If you're yet to experience the sensation that is the swirling hurricane of unmitigated soul put forth by Saskwatch, then you've only got yourself to blame. The Melbourne-based nine-piece have been a consistent force to be reckoned with since their inception - so much so that it's gotten to the point where it's rare to find a calendar week devoid of a set from these fine purveyors of soul. This omnipresence on the scene is made all the more impressive considering the logistics of synchronising the schedules of all nine bandmates, especially when picturing the amount of rehearsal time required to work their show to such a infallible pedigree. So I guess the tardiness of tenor saxophonist Will Morrisey this Saturday morning is the exception, not the rule, as I wait with keyboardist Olaf Scott in a quaint Northcote coffee shop. After mine and Olaf's wait reaches the two coffee-deep mark, Will makes his arrival.
"It's ridiculous," Will declares on the process of rounding up the populace Saskwatch crew. "We've managed to organise regular rehearsals so people know when to expect to be available. Everybody's so busy as well, playing with other bands. Liam [McGorry, trumpet] is overseas with Eagle And The Worm," he states. "Then we have two other horn players, Sam [Boon, sax] and Nic [Glenie, trumpet] who play with WooHoo Revue, who are this gypsy band who are also pretty busy. Then our rhythm section, Sal [Aidone, drums] and Dunc [Millar, bass] play in this, I don't know what you'd call them, this emo, metal band, also a little bit indie, called Closure In Moscow, and they're doing plenty as well, a lot of touring. It's getting pretty hectic at the moment," adds Olaf.
"We're all super busy, but I think for all of us Saskwatch is the one we enjoy the most," Will muses to Olaf's agreement, "Everyone's made sacrifices here and there, but when we get last minute calls for gigs it's always really hectic. So we try to book everything way in advance."
"We're pretty much one of the strictest bands I know. If you're late to rehearsal, you're gonna cop some shit," Will laughs. "Well it's not so much that we're strict, but when we rehearse, we rehearse properly." "It's business time," Olaf adds.
Saskwatch are gearing up to unleash their brand new 45 at the end of the month, which follows on from the release of the stellar debut single I Thought This Was Love. "We did that single earlier this year, around March. Then we went into the studio midway through the year and smashed out a whole album, which was cool. So this single we're about to release will be off that album, which is all being mixed and mastered at the moment. We're looking at probably launching it early next year," Olaf reveals.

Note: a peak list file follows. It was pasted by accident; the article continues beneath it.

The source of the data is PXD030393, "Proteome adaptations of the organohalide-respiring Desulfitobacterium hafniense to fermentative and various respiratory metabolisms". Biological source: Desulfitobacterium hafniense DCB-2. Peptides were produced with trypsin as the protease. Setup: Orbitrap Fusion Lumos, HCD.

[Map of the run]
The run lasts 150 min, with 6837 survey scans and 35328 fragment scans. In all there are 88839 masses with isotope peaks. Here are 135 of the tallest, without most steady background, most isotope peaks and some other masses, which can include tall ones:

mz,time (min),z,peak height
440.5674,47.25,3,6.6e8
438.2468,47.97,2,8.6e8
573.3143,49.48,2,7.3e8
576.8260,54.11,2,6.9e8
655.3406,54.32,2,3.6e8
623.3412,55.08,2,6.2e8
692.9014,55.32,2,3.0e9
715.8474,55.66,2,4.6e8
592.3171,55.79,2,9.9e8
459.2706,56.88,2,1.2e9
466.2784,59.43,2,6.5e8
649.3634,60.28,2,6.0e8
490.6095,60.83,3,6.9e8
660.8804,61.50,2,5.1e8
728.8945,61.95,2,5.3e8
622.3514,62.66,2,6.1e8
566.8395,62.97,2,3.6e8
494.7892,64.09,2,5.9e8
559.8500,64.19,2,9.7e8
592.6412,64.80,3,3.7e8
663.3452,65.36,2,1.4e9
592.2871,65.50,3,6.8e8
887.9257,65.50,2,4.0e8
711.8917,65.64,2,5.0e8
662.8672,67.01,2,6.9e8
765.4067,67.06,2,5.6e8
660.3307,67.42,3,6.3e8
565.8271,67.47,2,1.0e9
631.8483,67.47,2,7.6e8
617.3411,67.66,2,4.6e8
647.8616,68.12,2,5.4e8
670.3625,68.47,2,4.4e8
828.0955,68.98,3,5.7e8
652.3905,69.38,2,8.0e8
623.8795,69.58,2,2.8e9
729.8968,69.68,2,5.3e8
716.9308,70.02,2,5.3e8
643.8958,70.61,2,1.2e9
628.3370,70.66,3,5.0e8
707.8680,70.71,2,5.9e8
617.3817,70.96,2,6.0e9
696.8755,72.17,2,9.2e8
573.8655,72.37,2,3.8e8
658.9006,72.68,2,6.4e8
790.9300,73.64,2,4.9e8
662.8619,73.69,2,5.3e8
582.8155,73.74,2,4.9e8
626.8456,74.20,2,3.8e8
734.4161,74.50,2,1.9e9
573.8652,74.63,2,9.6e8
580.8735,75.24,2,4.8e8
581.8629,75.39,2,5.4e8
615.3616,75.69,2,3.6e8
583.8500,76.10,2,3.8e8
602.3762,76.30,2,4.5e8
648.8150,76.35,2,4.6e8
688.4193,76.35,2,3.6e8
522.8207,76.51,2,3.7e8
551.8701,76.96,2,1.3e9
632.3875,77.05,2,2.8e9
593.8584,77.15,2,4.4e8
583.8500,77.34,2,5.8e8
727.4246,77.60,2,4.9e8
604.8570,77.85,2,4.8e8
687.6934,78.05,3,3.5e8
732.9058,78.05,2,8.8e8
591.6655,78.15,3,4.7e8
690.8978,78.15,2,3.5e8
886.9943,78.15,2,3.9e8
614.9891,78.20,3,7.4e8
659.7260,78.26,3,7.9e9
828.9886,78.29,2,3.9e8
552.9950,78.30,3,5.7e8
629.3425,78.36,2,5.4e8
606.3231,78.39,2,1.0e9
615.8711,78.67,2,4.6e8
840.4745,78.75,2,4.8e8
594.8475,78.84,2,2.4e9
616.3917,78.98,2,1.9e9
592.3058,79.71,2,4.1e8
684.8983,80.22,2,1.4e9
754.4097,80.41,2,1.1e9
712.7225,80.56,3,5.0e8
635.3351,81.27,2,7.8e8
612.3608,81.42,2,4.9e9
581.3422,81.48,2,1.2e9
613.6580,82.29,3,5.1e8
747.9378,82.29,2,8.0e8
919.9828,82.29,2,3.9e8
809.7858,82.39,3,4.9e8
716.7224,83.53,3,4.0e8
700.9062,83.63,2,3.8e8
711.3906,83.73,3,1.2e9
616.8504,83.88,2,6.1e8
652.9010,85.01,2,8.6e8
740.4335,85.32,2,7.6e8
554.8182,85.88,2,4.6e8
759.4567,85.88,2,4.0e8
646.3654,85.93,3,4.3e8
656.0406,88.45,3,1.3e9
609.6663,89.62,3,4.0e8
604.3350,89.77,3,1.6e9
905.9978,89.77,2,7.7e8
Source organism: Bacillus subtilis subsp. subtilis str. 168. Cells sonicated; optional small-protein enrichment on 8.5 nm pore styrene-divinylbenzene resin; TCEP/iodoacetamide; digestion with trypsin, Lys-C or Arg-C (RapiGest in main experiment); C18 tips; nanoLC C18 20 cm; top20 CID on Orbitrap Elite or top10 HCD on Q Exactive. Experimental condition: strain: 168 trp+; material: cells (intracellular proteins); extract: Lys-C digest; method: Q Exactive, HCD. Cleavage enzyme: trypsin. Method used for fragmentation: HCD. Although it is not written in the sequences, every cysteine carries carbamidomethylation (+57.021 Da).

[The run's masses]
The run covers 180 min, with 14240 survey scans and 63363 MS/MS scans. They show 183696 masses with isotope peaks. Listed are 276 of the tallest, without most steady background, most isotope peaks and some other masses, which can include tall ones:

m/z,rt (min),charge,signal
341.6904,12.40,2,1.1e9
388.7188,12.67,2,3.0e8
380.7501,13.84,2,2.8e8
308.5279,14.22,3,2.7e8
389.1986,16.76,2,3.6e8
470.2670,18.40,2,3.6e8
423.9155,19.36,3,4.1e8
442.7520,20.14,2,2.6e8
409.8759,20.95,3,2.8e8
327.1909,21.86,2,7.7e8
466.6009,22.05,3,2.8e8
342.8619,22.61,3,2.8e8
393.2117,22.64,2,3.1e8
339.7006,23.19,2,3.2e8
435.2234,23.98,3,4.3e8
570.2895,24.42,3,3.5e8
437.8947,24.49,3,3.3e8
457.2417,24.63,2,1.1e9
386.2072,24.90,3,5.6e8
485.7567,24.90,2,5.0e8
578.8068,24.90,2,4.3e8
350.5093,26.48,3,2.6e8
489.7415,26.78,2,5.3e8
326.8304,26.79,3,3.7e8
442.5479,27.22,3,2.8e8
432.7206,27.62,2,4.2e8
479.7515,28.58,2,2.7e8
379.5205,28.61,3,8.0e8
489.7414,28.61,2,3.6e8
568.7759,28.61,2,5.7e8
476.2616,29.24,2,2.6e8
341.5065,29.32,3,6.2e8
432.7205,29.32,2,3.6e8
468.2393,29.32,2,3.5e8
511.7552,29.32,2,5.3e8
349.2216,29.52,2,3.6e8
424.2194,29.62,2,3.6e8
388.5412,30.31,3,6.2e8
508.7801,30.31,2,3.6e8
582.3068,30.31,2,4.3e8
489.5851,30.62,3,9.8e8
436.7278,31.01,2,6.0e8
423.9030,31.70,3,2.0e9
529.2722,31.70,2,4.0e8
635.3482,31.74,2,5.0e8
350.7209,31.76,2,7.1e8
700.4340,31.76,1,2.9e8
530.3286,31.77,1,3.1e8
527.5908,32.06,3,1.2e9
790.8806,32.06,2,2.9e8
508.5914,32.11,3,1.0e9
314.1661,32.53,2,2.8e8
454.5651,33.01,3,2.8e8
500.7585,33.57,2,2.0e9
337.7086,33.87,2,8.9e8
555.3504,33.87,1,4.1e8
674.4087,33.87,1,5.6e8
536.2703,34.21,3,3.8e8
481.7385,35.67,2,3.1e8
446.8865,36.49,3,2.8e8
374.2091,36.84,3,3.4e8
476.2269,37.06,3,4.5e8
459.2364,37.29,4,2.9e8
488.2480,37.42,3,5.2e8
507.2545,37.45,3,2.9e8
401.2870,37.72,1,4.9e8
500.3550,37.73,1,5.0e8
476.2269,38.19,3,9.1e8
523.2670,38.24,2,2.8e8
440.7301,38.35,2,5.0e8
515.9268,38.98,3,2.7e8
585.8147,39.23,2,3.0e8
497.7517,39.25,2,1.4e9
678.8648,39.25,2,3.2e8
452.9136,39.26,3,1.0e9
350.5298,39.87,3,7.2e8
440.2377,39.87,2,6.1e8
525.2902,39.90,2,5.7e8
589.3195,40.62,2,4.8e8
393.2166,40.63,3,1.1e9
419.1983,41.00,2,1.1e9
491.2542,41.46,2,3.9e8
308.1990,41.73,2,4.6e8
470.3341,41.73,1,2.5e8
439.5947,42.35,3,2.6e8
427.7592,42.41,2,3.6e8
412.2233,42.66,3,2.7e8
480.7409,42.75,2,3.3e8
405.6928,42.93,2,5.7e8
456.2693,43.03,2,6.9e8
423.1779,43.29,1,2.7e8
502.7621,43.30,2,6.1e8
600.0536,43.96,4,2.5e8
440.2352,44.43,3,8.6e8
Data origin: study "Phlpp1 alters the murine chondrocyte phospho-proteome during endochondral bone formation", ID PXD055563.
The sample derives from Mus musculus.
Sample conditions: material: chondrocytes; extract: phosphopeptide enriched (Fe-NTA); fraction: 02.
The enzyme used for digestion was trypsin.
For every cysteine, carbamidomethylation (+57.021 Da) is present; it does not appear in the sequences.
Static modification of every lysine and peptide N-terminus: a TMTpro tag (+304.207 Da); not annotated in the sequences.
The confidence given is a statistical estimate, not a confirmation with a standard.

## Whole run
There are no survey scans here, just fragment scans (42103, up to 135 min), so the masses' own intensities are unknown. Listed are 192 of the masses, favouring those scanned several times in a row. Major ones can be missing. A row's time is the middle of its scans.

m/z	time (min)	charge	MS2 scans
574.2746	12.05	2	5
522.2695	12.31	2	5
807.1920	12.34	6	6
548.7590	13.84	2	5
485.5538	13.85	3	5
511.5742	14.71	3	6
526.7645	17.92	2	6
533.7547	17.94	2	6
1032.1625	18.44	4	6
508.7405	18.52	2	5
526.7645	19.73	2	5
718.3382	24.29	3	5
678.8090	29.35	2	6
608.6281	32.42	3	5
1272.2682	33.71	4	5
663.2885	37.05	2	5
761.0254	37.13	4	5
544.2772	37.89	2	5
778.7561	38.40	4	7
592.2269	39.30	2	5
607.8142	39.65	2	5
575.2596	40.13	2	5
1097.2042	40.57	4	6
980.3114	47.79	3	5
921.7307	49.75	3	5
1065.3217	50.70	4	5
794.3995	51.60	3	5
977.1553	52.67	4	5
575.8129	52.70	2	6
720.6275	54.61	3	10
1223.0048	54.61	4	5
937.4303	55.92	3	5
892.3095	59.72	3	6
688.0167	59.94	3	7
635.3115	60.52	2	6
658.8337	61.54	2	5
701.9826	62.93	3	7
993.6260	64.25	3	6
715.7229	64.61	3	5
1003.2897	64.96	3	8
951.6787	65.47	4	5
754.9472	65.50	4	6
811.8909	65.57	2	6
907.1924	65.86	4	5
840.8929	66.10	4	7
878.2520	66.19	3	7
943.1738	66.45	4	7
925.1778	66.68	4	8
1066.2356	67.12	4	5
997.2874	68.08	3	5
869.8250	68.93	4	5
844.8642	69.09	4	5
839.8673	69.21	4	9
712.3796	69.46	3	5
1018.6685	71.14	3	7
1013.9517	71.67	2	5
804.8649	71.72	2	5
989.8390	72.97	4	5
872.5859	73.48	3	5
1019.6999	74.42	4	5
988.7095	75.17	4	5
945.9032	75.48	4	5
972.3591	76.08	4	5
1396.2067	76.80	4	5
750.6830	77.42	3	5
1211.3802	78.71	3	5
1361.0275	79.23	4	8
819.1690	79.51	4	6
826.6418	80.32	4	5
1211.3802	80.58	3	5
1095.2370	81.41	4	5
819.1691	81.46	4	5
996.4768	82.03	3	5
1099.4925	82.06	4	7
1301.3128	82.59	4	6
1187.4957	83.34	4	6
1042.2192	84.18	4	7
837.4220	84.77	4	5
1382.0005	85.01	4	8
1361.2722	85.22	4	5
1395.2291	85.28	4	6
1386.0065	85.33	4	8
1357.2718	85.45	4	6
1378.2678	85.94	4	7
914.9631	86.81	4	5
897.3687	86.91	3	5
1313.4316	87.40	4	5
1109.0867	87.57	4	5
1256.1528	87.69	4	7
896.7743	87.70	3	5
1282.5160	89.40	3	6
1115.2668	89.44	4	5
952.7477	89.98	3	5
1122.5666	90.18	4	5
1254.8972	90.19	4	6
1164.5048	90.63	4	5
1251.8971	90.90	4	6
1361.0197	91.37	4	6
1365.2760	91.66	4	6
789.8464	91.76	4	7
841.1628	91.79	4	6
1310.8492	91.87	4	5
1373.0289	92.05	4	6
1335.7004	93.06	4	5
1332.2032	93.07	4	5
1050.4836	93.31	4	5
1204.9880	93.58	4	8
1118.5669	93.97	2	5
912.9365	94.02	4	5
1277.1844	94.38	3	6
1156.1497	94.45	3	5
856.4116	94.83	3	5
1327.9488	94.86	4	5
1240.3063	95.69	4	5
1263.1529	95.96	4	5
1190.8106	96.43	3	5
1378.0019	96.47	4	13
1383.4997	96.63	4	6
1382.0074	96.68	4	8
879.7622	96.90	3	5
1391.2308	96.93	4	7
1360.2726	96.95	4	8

"Which is annoying in a way, because we have this album in the bag but all these new tunes coming in, so we just want to get back in the studio already. So we can't wait to release it," Will beams.
The first airing of the upcoming single couldn't have been in a more appropriate setting, with the reciprocal love triangle of Saskwatch, community radio and Cherry Bar forming a climactic whole. "I was at Cherry Bar on Thursday just to hand Vince [Peach] and Pierre [Baroni] from PBS our new single," Will recalls. "So they gave it a spin for the first time. It was just me and Rob [guitarist] rocking out on the dancefloor to our own track," Will recalls. "Some might just call that arrogance," chuckles Olaf. "We were just enjoying it because it's not I Thought This Was Love anymore, it's the new single," Will says in defence.
The rise of Saskwatch can be charted concurrently with the contemporary soul explosion originating in New York, led by the likes of Sharon Jones & The Dap Kings and Menahan Street Band. Along the lines of those groups, Saskwatch came into their own with the addition of dynamo vocalist Nkechi Anele.
"When we started in 2009 we got together and started out as an instrumental group, then we got some gigs with one singer for a few months. So we ended up finding Nkechi [Anele], who's singing with us now. So I think it was around six months after we started that we did start playing with Nkechi. That was around the time we started to get our shit together, because it all started pretty loosely," recalls Olaf.
"Yes, there were definitely a few loose, loose Cherry gigs," Will laughs.
Saskwatch perform as part of Australasian World Music Expo alongside Graveyard Train, Direct Influence and a whole lot more at The Arts Centre, APRA stage at Curve Bar on Saturday November 19. For full details on AWME, head to www.awme.com.au. Saskwatch will also be launching their new 7" with two nights at Workers Club, happening Thursday November 24 and Friday November 25.